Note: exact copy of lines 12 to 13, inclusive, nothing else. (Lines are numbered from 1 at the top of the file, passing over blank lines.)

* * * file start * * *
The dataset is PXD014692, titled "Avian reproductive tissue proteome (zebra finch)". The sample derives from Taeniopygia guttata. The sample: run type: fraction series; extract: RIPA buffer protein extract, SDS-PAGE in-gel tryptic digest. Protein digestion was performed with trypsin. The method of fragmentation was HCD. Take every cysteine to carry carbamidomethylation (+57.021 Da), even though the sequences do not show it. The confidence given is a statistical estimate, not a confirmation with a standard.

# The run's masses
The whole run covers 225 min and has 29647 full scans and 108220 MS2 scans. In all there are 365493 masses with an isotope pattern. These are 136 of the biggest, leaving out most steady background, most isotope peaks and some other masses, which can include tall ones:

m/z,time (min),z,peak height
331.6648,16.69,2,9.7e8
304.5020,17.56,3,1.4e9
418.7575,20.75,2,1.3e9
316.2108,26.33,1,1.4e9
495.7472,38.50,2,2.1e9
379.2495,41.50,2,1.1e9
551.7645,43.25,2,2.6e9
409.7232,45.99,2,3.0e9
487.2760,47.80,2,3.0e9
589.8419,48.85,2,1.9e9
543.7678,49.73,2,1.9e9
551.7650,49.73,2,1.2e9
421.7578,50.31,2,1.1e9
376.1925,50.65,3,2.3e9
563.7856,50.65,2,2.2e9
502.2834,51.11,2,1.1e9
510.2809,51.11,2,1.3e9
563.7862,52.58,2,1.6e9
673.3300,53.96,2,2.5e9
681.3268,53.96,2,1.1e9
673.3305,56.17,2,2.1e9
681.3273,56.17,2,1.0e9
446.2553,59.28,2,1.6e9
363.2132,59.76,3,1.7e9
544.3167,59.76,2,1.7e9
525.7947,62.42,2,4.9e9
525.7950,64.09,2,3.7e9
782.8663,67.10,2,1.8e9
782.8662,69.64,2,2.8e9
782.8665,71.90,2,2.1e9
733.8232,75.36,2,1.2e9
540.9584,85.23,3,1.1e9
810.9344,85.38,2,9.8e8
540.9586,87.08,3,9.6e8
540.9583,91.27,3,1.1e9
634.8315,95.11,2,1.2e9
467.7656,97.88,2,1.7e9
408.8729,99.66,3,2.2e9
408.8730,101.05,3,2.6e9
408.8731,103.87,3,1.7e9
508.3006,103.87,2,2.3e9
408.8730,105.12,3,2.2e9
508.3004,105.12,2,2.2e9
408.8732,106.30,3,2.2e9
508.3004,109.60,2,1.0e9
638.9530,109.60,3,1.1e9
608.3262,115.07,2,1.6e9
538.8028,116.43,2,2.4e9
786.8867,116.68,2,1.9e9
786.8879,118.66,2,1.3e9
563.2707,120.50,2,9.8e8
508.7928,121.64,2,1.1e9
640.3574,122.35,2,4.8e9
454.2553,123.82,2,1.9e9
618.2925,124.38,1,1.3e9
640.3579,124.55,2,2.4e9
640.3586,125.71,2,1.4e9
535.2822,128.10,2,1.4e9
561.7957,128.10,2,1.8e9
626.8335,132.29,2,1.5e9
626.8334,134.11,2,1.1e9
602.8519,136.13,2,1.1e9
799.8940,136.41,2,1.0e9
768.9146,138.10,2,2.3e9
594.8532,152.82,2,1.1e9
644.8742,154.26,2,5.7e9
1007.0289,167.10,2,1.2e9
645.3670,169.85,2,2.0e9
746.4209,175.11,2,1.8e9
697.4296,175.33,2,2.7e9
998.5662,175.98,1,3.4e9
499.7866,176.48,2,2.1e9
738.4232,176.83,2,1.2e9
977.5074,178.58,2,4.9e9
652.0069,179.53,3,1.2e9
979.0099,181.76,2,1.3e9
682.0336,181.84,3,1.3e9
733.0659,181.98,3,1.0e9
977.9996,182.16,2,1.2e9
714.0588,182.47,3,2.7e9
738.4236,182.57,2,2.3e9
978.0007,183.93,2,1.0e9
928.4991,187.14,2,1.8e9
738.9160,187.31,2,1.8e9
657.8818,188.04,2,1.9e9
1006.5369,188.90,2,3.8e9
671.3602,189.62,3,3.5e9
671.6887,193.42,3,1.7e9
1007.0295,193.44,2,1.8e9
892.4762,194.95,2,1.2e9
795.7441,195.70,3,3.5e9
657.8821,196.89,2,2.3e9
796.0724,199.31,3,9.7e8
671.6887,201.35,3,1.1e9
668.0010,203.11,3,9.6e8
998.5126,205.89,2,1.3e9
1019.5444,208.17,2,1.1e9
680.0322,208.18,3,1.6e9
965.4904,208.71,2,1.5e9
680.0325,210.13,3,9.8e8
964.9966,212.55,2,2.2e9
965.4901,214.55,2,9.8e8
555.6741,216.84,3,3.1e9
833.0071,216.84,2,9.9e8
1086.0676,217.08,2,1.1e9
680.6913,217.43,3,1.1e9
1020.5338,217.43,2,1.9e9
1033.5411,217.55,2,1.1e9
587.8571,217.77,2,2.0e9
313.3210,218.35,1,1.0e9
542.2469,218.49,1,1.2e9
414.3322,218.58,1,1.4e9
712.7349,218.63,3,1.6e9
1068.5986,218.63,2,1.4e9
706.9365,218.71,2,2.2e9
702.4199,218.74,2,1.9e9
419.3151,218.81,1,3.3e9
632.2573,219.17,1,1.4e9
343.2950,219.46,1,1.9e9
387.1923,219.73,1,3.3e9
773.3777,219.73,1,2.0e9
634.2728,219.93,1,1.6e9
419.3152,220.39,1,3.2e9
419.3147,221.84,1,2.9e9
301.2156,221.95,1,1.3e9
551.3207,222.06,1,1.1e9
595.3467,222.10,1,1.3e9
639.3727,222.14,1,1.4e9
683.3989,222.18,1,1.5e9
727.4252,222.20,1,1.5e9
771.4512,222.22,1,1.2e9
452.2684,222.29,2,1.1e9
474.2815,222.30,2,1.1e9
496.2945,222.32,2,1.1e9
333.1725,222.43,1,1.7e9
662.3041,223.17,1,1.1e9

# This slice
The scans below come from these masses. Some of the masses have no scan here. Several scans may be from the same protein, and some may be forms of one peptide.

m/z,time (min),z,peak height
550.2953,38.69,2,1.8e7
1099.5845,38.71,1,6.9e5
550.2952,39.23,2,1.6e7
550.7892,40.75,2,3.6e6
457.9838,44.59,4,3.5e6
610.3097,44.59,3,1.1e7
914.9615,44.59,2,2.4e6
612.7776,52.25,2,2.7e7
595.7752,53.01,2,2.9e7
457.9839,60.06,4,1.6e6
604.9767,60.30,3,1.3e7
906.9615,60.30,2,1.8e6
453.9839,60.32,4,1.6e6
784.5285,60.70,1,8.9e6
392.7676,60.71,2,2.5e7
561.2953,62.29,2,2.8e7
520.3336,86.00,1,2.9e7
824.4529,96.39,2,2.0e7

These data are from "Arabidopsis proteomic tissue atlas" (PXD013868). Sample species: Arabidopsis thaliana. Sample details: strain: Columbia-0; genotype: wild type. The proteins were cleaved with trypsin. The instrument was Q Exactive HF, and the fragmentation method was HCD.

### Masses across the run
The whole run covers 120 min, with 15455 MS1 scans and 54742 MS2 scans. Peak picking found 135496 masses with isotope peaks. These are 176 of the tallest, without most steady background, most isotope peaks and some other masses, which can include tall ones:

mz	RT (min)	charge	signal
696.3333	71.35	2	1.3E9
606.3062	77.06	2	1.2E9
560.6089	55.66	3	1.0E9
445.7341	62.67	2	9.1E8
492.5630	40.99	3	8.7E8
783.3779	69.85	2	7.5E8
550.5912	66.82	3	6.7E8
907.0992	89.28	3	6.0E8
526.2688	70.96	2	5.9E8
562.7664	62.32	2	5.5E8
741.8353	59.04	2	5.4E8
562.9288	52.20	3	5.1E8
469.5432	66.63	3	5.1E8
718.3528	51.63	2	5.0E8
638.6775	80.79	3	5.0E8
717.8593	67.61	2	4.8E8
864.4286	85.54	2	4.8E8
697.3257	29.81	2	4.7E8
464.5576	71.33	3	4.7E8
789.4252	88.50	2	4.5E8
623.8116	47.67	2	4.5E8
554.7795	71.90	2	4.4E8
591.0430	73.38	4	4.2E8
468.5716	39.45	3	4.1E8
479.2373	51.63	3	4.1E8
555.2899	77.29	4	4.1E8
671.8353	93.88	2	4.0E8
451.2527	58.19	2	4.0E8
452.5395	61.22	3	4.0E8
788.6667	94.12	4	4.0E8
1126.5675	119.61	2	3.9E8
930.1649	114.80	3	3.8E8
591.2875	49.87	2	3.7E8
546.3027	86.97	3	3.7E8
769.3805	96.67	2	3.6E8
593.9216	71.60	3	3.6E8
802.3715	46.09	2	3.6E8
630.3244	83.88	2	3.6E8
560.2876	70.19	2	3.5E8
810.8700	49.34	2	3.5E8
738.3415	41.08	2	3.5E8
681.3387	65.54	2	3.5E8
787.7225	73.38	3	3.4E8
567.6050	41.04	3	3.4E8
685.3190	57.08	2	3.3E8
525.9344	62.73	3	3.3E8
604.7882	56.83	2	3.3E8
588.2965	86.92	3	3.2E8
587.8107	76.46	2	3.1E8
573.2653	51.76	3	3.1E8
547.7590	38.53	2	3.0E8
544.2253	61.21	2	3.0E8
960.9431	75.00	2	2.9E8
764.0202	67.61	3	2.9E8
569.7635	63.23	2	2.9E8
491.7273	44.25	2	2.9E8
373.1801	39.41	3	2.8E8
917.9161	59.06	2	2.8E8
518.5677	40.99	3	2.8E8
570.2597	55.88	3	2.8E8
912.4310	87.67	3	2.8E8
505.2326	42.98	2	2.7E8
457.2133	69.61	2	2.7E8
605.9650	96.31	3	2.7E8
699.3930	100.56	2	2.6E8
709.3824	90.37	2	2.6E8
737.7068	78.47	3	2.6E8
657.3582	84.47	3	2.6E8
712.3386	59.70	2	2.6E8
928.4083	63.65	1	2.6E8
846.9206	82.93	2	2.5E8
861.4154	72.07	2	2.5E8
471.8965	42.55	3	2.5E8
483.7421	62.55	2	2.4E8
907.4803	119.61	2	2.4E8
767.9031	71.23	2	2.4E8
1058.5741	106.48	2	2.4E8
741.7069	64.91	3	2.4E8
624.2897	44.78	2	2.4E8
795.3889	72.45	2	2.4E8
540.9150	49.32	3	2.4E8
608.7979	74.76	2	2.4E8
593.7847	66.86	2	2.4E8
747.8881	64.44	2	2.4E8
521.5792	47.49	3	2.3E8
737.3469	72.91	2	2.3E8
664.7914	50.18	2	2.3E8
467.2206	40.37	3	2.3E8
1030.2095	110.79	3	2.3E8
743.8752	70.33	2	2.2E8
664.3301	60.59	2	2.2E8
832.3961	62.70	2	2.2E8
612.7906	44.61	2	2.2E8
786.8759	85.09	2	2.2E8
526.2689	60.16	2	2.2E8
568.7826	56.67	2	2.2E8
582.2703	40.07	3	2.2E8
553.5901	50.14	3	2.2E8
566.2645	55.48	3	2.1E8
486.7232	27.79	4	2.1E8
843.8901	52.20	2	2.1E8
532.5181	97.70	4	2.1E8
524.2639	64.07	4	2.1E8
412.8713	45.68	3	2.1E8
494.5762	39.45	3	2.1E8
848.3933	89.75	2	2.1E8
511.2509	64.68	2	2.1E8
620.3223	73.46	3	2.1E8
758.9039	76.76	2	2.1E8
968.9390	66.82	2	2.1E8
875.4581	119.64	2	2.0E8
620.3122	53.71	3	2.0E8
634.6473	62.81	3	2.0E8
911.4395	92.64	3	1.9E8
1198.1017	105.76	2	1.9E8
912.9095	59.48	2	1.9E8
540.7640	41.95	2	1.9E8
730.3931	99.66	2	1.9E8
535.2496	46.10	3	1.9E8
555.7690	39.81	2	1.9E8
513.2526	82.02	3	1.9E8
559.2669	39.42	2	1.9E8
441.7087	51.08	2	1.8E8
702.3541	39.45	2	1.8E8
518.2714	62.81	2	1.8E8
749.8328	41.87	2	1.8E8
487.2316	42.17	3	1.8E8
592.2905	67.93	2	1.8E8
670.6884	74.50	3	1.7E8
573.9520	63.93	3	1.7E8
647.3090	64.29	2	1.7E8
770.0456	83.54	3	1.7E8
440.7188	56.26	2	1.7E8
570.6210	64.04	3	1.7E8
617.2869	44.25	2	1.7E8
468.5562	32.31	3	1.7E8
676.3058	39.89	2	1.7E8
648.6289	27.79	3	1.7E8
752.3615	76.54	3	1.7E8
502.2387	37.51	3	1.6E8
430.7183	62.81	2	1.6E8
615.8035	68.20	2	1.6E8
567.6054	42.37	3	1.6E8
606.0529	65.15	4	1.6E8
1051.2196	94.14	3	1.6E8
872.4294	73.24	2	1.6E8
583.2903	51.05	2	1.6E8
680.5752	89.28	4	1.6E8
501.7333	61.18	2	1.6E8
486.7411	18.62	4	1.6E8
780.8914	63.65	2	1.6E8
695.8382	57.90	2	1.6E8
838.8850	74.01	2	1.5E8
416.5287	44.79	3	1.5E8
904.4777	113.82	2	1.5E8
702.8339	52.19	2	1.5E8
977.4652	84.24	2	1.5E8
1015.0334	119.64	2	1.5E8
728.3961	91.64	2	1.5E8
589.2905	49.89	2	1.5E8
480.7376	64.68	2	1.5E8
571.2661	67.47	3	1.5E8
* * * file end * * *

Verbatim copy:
409.7232,45.99,2,3.0e9
487.2760,47.80,2,3.0e9